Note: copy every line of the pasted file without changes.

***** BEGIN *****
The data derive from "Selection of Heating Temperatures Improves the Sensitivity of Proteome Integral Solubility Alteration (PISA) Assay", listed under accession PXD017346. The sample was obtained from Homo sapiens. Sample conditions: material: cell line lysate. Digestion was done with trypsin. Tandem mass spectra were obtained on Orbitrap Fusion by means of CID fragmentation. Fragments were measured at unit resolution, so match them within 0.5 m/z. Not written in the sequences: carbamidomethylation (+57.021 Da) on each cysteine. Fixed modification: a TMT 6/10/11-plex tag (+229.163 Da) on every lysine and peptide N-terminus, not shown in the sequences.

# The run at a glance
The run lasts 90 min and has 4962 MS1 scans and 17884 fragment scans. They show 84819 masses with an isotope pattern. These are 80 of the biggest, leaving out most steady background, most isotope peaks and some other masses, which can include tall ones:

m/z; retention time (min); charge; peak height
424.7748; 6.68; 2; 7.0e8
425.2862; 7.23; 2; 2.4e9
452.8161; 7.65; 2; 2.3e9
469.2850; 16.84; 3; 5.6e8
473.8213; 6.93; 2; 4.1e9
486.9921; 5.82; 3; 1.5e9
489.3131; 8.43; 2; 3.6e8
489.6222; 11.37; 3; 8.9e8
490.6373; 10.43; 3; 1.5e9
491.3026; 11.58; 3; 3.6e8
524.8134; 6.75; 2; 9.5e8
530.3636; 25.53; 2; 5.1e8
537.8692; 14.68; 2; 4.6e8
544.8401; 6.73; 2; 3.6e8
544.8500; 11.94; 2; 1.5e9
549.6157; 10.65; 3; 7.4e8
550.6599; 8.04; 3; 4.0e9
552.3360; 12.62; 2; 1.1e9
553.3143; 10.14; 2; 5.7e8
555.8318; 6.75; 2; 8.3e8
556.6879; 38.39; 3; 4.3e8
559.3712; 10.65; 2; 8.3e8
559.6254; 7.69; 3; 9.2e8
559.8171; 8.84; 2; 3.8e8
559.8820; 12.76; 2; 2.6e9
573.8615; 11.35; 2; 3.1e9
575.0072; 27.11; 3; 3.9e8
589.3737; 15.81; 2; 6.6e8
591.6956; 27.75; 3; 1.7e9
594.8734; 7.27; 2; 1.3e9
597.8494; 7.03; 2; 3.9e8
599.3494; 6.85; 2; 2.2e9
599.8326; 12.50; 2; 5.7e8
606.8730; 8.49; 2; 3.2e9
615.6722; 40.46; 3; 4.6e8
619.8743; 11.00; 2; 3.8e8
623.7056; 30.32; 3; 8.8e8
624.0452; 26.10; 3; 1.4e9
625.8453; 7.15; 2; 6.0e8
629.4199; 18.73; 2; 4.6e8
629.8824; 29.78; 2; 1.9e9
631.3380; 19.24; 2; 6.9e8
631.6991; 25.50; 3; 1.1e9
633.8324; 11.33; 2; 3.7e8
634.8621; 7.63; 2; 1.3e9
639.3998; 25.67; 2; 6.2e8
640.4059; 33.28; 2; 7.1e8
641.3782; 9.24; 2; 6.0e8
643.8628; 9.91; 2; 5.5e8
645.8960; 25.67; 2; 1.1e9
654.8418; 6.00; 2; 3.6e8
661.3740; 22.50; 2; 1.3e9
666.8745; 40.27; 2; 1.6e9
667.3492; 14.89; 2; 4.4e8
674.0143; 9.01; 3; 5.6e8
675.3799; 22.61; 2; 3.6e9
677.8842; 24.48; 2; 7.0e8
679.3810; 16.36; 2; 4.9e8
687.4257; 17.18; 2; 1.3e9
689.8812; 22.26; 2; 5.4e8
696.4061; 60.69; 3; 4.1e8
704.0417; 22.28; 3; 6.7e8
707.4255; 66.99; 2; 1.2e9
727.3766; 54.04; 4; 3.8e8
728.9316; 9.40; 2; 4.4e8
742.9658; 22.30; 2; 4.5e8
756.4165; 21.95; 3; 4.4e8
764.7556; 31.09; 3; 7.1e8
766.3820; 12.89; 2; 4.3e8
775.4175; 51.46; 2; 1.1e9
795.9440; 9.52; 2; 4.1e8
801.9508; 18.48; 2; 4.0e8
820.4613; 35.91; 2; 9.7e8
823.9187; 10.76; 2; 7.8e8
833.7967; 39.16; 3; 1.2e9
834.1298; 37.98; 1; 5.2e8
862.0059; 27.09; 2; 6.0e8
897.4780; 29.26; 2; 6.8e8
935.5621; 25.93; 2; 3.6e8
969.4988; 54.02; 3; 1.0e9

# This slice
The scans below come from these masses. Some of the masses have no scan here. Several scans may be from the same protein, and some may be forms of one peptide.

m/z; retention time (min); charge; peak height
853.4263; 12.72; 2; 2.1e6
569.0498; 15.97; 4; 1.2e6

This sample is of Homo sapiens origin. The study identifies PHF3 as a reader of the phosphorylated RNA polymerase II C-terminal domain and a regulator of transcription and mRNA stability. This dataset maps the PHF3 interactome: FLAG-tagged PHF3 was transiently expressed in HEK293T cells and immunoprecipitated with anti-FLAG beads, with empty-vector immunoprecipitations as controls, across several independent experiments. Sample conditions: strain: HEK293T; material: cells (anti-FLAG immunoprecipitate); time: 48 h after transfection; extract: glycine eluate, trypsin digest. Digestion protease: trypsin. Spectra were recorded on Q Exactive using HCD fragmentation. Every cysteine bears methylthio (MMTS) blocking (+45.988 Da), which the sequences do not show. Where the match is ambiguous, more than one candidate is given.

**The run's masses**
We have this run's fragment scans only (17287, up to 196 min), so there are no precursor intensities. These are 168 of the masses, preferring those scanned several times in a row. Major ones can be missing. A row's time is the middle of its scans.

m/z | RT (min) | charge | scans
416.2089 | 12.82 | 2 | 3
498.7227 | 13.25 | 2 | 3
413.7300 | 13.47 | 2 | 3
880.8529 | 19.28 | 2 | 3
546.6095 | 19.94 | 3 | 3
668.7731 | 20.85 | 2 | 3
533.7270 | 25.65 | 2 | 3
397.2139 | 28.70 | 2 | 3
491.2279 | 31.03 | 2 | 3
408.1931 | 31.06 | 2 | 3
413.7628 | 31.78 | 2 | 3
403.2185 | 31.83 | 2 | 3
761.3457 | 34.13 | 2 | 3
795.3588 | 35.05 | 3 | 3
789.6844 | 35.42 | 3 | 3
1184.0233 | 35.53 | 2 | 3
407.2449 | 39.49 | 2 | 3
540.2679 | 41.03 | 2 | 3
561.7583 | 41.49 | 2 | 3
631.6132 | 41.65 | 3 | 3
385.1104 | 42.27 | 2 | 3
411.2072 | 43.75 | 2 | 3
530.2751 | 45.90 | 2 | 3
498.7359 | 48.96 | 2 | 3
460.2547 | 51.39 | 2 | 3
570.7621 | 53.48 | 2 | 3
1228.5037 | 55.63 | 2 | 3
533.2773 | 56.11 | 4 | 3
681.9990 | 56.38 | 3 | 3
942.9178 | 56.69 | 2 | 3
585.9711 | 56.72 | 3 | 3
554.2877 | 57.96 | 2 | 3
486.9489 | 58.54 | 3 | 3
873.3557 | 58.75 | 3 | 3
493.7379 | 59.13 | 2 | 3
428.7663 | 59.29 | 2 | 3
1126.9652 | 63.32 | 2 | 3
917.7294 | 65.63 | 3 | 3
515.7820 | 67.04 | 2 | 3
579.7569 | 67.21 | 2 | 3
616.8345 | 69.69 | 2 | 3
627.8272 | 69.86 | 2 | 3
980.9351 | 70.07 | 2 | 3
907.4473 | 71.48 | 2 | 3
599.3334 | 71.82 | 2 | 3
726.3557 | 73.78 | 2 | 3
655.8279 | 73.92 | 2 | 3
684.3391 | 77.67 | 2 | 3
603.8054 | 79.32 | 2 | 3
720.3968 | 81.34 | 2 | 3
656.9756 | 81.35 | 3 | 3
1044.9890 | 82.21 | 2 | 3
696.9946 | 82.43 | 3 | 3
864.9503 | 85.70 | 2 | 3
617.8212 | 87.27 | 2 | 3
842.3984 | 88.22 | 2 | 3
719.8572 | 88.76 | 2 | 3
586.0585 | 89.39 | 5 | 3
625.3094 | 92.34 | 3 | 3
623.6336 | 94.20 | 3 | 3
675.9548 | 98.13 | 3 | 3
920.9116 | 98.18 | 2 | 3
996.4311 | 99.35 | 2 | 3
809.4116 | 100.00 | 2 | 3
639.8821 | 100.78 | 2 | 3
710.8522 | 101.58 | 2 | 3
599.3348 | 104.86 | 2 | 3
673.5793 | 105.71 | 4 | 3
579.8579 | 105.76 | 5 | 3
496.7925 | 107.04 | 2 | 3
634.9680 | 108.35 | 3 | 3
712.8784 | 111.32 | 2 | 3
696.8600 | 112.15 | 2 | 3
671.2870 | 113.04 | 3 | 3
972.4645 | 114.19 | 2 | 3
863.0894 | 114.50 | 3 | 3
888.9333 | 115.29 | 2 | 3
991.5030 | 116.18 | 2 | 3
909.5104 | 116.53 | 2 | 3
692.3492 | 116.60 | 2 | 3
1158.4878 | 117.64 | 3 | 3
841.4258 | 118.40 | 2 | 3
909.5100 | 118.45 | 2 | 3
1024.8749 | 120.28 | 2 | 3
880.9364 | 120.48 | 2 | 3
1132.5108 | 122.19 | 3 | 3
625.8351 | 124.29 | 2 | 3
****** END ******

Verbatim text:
The data derive from "Selection of Heating Temperatures Improves the Sensitivity of Proteome Integral Solubility Alteration (PISA) Assay", listed under accession PXD017346. The sample was obtained from Homo sapiens. Sample conditions: material: cell line lysate. Digestion was done with trypsin. Tandem mass spectra were obtained on Orbitrap Fusion by means of CID fragmentation. Fragments were measured at unit resolution, so match them within 0.5 m/z. Not written in the sequences: carbamidomethylation (+57.021 Da) on each cysteine. Fixed modification: a TMT 6/10/11-plex tag (+229.163 Da) on every lysine and peptide N-terminus, not shown in the sequences.

# The run at a glance
The run lasts 90 min and has 4962 MS1 scans and 17884 fragment scans. They show 84819 masses with an isotope pattern. These are 80 of the biggest, leaving out most steady background, most isotope peaks and some other masses, which can include tall ones:

m/z; retention time (min); charge; peak height
424.7748; 6.68; 2; 7.0e8
425.2862; 7.23; 2; 2.4e9
452.8161; 7.65; 2; 2.3e9
469.2850; 16.84; 3; 5.6e8
473.8213; 6.93; 2; 4.1e9
486.9921; 5.82; 3; 1.5e9
489.3131; 8.43; 2; 3.6e8
489.6222; 11.37; 3; 8.9e8
490.6373; 10.43; 3; 1.5e9
491.3026; 11.58; 3; 3.6e8
524.8134; 6.75; 2; 9.5e8
530.3636; 25.53; 2; 5.1e8
537.8692; 14.68; 2; 4.6e8
544.8401; 6.73; 2; 3.6e8
544.8500; 11.94; 2; 1.5e9
549.6157; 10.65; 3; 7.4e8
550.6599; 8.04; 3; 4.0e9
552.3360; 12.62; 2; 1.1e9
553.3143; 10.14; 2; 5.7e8
555.8318; 6.75; 2; 8.3e8
556.6879; 38.39; 3; 4.3e8
559.3712; 10.65; 2; 8.3e8
559.6254; 7.69; 3; 9.2e8
559.8171; 8.84; 2; 3.8e8
559.8820; 12.76; 2; 2.6e9
573.8615; 11.35; 2; 3.1e9
575.0072; 27.11; 3; 3.9e8
589.3737; 15.81; 2; 6.6e8
591.6956; 27.75; 3; 1.7e9
594.8734; 7.27; 2; 1.3e9
597.8494; 7.03; 2; 3.9e8
599.3494; 6.85; 2; 2.2e9
599.8326; 12.50; 2; 5.7e8
606.8730; 8.49; 2; 3.2e9
615.6722; 40.46; 3; 4.6e8
619.8743; 11.00; 2; 3.8e8
623.7056; 30.32; 3; 8.8e8
624.0452; 26.10; 3; 1.4e9
625.8453; 7.15; 2; 6.0e8
629.4199; 18.73; 2; 4.6e8
629.8824; 29.78; 2; 1.9e9
631.3380; 19.24; 2; 6.9e8
631.6991; 25.50; 3; 1.1e9
633.8324; 11.33; 2; 3.7e8
634.8621; 7.63; 2; 1.3e9
639.3998; 25.67; 2; 6.2e8
640.4059; 33.28; 2; 7.1e8
641.3782; 9.24; 2; 6.0e8
643.8628; 9.91; 2; 5.5e8
645.8960; 25.67; 2; 1.1e9
654.8418; 6.00; 2; 3.6e8
661.3740; 22.50; 2; 1.3e9
666.8745; 40.27; 2; 1.6e9
667.3492; 14.89; 2; 4.4e8
674.0143; 9.01; 3; 5.6e8
675.3799; 22.61; 2; 3.6e9
677.8842; 24.48; 2; 7.0e8
679.3810; 16.36; 2; 4.9e8
687.4257; 17.18; 2; 1.3e9
689.8812; 22.26; 2; 5.4e8
696.4061; 60.69; 3; 4.1e8
704.0417; 22.28; 3; 6.7e8
707.4255; 66.99; 2; 1.2e9
727.3766; 54.04; 4; 3.8e8
728.9316; 9.40; 2; 4.4e8
742.9658; 22.30; 2; 4.5e8
756.4165; 21.95; 3; 4.4e8
764.7556; 31.09; 3; 7.1e8
766.3820; 12.89; 2; 4.3e8
775.4175; 51.46; 2; 1.1e9
795.9440; 9.52; 2; 4.1e8
801.9508; 18.48; 2; 4.0e8
820.4613; 35.91; 2; 9.7e8
823.9187; 10.76; 2; 7.8e8
833.7967; 39.16; 3; 1.2e9
834.1298; 37.98; 1; 5.2e8
862.0059; 27.09; 2; 6.0e8
897.4780; 29.26; 2; 6.8e8
935.5621; 25.93; 2; 3.6e8
969.4988; 54.02; 3; 1.0e9

# This slice
The scans below come from these masses. Some of the masses have no scan here. Several scans may be from the same protein, and some may be forms of one peptide.

m/z; retention time (min); charge; peak height
853.4263; 12.72; 2; 2.1e6
569.0498; 15.97; 4; 1.2e6

This sample is of Homo sapiens origin. The study identifies PHF3 as a reader of the phosphorylated RNA polymerase II C-terminal domain and a regulator of transcription and mRNA stability. This dataset maps the PHF3 interactome: FLAG-tagged PHF3 was transiently expressed in HEK293T cells and immunoprecipitated with anti-FLAG beads, with empty-vector immunoprecipitations as controls, across several independent experiments. Sample conditions: strain: HEK293T; material: cells (anti-FLAG immunoprecipitate); time: 48 h after transfection; extract: glycine eluate, trypsin digest. Digestion protease: trypsin. Spectra were recorded on Q Exactive using HCD fragmentation. Every cysteine bears methylthio (MMTS) blocking (+45.988 Da), which the sequences do not show. Where the match is ambiguous, more than one candidate is given.

**The run's masses**
We have this run's fragment scans only (17287, up to 196 min), so there are no precursor intensities. These are 168 of the masses, preferring those scanned several times in a row. Major ones can be missing. A row's time is the middle of its scans.

m/z | RT (min) | charge | scans
416.2089 | 12.82 | 2 | 3
498.7227 | 13.25 | 2 | 3
413.7300 | 13.47 | 2 | 3
880.8529 | 19.28 | 2 | 3
546.6095 | 19.94 | 3 | 3
668.7731 | 20.85 | 2 | 3
533.7270 | 25.65 | 2 | 3
397.2139 | 28.70 | 2 | 3
491.2279 | 31.03 | 2 | 3
408.1931 | 31.06 | 2 | 3
413.7628 | 31.78 | 2 | 3
403.2185 | 31.83 | 2 | 3
761.3457 | 34.13 | 2 | 3
795.3588 | 35.05 | 3 | 3
789.6844 | 35.42 | 3 | 3
1184.0233 | 35.53 | 2 | 3
407.2449 | 39.49 | 2 | 3
540.2679 | 41.03 | 2 | 3
561.7583 | 41.49 | 2 | 3
631.6132 | 41.65 | 3 | 3
385.1104 | 42.27 | 2 | 3
411.2072 | 43.75 | 2 | 3
530.2751 | 45.90 | 2 | 3
498.7359 | 48.96 | 2 | 3
460.2547 | 51.39 | 2 | 3
570.7621 | 53.48 | 2 | 3
1228.5037 | 55.63 | 2 | 3
533.2773 | 56.11 | 4 | 3
681.9990 | 56.38 | 3 | 3
942.9178 | 56.69 | 2 | 3
585.9711 | 56.72 | 3 | 3
554.2877 | 57.96 | 2 | 3
486.9489 | 58.54 | 3 | 3
873.3557 | 58.75 | 3 | 3
493.7379 | 59.13 | 2 | 3
428.7663 | 59.29 | 2 | 3
1126.9652 | 63.32 | 2 | 3
917.7294 | 65.63 | 3 | 3
515.7820 | 67.04 | 2 | 3
579.7569 | 67.21 | 2 | 3
616.8345 | 69.69 | 2 | 3
627.8272 | 69.86 | 2 | 3
980.9351 | 70.07 | 2 | 3
907.4473 | 71.48 | 2 | 3
599.3334 | 71.82 | 2 | 3
726.3557 | 73.78 | 2 | 3
655.8279 | 73.92 | 2 | 3
684.3391 | 77.67 | 2 | 3
603.8054 | 79.32 | 2 | 3
720.3968 | 81.34 | 2 | 3
656.9756 | 81.35 | 3 | 3
1044.9890 | 82.21 | 2 | 3
696.9946 | 82.43 | 3 | 3
864.9503 | 85.70 | 2 | 3
617.8212 | 87.27 | 2 | 3
842.3984 | 88.22 | 2 | 3
719.8572 | 88.76 | 2 | 3
586.0585 | 89.39 | 5 | 3
625.3094 | 92.34 | 3 | 3
623.6336 | 94.20 | 3 | 3
675.9548 | 98.13 | 3 | 3
920.9116 | 98.18 | 2 | 3
996.4311 | 99.35 | 2 | 3
809.4116 | 100.00 | 2 | 3
639.8821 | 100.78 | 2 | 3
710.8522 | 101.58 | 2 | 3
599.3348 | 104.86 | 2 | 3
673.5793 | 105.71 | 4 | 3
579.8579 | 105.76 | 5 | 3
496.7925 | 107.04 | 2 | 3
634.9680 | 108.35 | 3 | 3
712.8784 | 111.32 | 2 | 3
696.8600 | 112.15 | 2 | 3
671.2870 | 113.04 | 3 | 3
972.4645 | 114.19 | 2 | 3
863.0894 | 114.50 | 3 | 3
888.9333 | 115.29 | 2 | 3
991.5030 | 116.18 | 2 | 3
909.5104 | 116.53 | 2 | 3
692.3492 | 116.60 | 2 | 3
1158.4878 | 117.64 | 3 | 3
841.4258 | 118.40 | 2 | 3
909.5100 | 118.45 | 2 | 3
1024.8749 | 120.28 | 2 | 3
880.9364 | 120.48 | 2 | 3
1132.5108 | 122.19 | 3 | 3
625.8351 | 124.29 | 2 | 3